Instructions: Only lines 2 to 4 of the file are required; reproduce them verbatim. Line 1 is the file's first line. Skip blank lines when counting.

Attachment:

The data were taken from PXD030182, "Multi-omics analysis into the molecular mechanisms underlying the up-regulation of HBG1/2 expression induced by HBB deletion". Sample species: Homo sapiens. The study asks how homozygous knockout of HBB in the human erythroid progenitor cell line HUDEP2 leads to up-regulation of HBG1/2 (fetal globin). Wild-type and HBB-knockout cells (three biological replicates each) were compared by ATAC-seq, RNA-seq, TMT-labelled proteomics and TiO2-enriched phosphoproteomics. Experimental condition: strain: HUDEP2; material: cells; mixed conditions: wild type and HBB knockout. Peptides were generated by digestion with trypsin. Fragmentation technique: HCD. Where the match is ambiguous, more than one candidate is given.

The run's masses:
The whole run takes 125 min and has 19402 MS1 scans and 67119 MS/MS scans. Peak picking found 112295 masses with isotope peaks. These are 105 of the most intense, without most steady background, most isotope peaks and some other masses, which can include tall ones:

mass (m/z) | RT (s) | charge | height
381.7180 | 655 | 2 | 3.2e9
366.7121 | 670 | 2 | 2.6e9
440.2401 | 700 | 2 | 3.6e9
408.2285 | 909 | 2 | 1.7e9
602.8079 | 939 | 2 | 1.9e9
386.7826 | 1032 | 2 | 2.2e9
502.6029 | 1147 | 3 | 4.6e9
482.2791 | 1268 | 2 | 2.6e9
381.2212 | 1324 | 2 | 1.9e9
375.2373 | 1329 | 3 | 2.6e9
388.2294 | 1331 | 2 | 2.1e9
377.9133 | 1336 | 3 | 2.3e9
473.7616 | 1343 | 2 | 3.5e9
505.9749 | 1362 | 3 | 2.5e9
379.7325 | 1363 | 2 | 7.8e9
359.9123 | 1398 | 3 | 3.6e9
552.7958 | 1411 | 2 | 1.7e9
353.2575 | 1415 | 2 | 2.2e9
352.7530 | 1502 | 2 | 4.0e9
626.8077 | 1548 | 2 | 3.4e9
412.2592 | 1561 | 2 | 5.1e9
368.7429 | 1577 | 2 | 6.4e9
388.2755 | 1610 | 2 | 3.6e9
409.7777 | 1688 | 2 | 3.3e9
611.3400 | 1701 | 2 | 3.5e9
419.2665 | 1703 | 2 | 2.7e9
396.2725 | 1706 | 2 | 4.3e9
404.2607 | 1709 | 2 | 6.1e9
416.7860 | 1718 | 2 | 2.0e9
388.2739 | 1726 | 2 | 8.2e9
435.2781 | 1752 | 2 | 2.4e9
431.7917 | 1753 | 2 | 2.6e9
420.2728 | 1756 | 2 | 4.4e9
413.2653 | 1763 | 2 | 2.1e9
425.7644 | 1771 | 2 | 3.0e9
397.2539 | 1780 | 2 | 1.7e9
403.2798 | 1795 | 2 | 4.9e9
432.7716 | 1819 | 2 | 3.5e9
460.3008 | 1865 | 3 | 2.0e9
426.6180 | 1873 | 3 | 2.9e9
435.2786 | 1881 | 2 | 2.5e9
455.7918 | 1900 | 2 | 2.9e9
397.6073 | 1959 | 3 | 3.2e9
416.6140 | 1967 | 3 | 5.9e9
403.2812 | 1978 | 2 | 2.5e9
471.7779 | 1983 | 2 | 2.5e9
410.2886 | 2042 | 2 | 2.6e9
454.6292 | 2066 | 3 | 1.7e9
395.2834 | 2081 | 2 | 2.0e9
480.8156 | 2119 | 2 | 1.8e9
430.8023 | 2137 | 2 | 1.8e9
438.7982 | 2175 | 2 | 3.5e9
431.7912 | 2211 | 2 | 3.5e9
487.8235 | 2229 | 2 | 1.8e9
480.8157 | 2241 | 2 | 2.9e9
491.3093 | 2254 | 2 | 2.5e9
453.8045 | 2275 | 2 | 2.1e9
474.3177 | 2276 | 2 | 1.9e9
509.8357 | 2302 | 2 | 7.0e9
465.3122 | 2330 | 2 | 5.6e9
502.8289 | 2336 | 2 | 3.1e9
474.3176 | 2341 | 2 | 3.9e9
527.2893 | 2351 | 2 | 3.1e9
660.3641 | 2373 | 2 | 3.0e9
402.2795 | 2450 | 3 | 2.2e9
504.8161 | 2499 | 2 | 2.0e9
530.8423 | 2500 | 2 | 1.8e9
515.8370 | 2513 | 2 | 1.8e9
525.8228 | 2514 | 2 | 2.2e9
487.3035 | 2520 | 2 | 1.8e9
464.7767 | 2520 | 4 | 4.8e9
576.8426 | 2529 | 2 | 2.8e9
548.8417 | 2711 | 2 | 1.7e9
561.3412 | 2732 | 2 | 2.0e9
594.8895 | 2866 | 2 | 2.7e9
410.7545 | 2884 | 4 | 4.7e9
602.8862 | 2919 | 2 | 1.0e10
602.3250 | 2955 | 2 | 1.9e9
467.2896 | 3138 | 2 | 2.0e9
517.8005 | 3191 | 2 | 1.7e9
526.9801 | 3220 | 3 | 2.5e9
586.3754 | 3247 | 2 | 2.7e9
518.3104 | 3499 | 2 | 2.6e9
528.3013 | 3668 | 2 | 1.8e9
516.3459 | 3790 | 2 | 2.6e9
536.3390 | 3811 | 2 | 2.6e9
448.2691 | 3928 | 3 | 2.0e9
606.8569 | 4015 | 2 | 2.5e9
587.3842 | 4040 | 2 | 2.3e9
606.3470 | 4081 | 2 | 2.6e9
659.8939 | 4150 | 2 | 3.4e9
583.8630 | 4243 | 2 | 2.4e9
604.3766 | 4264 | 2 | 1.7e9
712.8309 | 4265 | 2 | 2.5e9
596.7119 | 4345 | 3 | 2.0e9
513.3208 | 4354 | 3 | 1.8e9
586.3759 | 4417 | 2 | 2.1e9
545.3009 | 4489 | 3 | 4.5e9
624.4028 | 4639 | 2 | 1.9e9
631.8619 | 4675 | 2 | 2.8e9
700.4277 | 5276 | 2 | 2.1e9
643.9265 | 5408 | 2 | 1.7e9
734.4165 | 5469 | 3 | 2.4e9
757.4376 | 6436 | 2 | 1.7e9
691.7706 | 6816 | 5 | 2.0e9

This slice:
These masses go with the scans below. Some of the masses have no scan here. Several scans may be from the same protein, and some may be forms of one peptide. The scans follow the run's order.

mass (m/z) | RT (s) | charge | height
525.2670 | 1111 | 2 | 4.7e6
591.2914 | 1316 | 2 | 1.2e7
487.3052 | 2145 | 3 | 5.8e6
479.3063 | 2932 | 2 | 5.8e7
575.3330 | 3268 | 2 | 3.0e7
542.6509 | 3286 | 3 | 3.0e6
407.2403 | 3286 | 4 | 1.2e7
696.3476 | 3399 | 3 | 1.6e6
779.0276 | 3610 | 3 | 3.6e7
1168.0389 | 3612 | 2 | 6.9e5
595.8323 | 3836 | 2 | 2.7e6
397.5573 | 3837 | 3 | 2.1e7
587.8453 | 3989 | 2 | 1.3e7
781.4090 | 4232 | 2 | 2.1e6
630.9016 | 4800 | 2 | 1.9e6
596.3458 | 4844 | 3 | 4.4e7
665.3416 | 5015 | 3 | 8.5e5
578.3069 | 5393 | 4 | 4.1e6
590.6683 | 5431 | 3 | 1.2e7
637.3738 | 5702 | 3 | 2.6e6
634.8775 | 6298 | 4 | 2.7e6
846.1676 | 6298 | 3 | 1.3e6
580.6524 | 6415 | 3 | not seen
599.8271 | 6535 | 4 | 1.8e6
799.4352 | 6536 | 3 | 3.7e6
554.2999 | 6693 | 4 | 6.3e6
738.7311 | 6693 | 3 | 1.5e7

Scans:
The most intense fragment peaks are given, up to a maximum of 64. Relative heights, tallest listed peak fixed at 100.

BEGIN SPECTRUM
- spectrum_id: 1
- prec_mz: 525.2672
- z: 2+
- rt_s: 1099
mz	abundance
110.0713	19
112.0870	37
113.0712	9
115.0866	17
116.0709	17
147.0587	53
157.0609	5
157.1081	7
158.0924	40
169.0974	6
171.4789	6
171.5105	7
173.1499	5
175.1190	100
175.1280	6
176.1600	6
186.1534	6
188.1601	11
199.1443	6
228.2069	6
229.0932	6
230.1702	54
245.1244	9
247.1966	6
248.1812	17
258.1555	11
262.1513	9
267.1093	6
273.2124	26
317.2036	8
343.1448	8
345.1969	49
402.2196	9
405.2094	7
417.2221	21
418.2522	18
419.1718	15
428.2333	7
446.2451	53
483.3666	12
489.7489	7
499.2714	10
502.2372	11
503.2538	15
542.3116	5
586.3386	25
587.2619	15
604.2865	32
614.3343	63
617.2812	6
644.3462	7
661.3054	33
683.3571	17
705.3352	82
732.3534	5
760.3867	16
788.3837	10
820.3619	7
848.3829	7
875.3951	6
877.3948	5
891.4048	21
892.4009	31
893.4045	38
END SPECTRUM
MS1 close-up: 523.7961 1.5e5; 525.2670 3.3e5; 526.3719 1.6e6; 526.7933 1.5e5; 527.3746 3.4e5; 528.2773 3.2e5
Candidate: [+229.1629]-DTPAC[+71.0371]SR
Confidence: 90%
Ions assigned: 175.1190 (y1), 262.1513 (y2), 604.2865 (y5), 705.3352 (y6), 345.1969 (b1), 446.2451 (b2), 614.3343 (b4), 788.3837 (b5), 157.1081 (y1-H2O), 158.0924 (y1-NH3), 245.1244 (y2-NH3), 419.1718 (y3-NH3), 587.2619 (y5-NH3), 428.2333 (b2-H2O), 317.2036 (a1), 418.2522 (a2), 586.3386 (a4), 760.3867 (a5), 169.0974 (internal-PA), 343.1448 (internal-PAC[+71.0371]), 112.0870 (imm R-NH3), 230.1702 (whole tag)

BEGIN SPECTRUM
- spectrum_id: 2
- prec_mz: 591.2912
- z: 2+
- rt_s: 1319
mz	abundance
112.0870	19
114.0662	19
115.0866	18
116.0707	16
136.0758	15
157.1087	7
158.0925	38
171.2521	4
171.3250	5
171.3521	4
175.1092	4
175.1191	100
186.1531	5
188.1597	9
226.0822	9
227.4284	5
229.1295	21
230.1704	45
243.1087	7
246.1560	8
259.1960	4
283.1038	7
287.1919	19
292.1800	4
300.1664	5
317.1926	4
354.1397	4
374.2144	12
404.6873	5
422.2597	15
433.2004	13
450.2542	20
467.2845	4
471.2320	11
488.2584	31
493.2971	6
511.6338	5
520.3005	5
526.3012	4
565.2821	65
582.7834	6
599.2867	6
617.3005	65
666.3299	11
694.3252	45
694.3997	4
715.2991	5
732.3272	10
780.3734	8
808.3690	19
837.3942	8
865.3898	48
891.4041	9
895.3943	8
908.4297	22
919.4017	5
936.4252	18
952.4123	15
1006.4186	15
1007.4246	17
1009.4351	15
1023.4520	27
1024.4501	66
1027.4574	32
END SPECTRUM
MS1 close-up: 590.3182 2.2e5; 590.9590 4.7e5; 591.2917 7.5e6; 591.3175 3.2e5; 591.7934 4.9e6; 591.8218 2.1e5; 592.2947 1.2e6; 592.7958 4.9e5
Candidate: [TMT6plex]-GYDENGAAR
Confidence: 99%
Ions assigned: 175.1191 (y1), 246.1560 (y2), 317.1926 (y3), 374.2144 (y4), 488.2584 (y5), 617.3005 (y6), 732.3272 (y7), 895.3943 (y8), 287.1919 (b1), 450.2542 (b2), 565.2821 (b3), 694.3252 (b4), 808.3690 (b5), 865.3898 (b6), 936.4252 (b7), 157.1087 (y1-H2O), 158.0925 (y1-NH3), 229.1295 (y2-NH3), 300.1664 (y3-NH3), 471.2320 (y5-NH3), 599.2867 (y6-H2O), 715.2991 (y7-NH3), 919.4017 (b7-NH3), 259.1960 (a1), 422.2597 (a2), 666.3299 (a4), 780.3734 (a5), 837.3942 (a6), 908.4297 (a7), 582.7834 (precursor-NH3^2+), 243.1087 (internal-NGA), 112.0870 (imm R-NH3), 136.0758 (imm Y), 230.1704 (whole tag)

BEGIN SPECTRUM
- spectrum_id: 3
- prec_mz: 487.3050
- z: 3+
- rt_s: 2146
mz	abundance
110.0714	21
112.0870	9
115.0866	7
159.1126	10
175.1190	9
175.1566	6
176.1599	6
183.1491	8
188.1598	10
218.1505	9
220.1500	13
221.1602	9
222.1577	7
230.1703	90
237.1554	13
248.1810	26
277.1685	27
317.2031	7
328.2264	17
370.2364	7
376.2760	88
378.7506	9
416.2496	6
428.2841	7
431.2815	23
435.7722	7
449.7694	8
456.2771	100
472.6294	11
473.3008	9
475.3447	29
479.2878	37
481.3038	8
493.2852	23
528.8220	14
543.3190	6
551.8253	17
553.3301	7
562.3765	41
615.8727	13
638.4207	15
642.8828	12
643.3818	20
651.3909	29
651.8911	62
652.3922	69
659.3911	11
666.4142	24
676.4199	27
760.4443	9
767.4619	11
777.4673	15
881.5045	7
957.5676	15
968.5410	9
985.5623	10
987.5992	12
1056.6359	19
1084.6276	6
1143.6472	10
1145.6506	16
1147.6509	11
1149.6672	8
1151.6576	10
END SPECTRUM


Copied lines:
The run's masses:
The whole run takes 125 min and has 19402 MS1 scans and 67119 MS/MS scans. Peak picking found 112295 masses with isotope peaks. These are 105 of the most intense, without most steady background, most isotope peaks and some other masses, which can include tall ones:

mass (m/z) | RT (s) | charge | height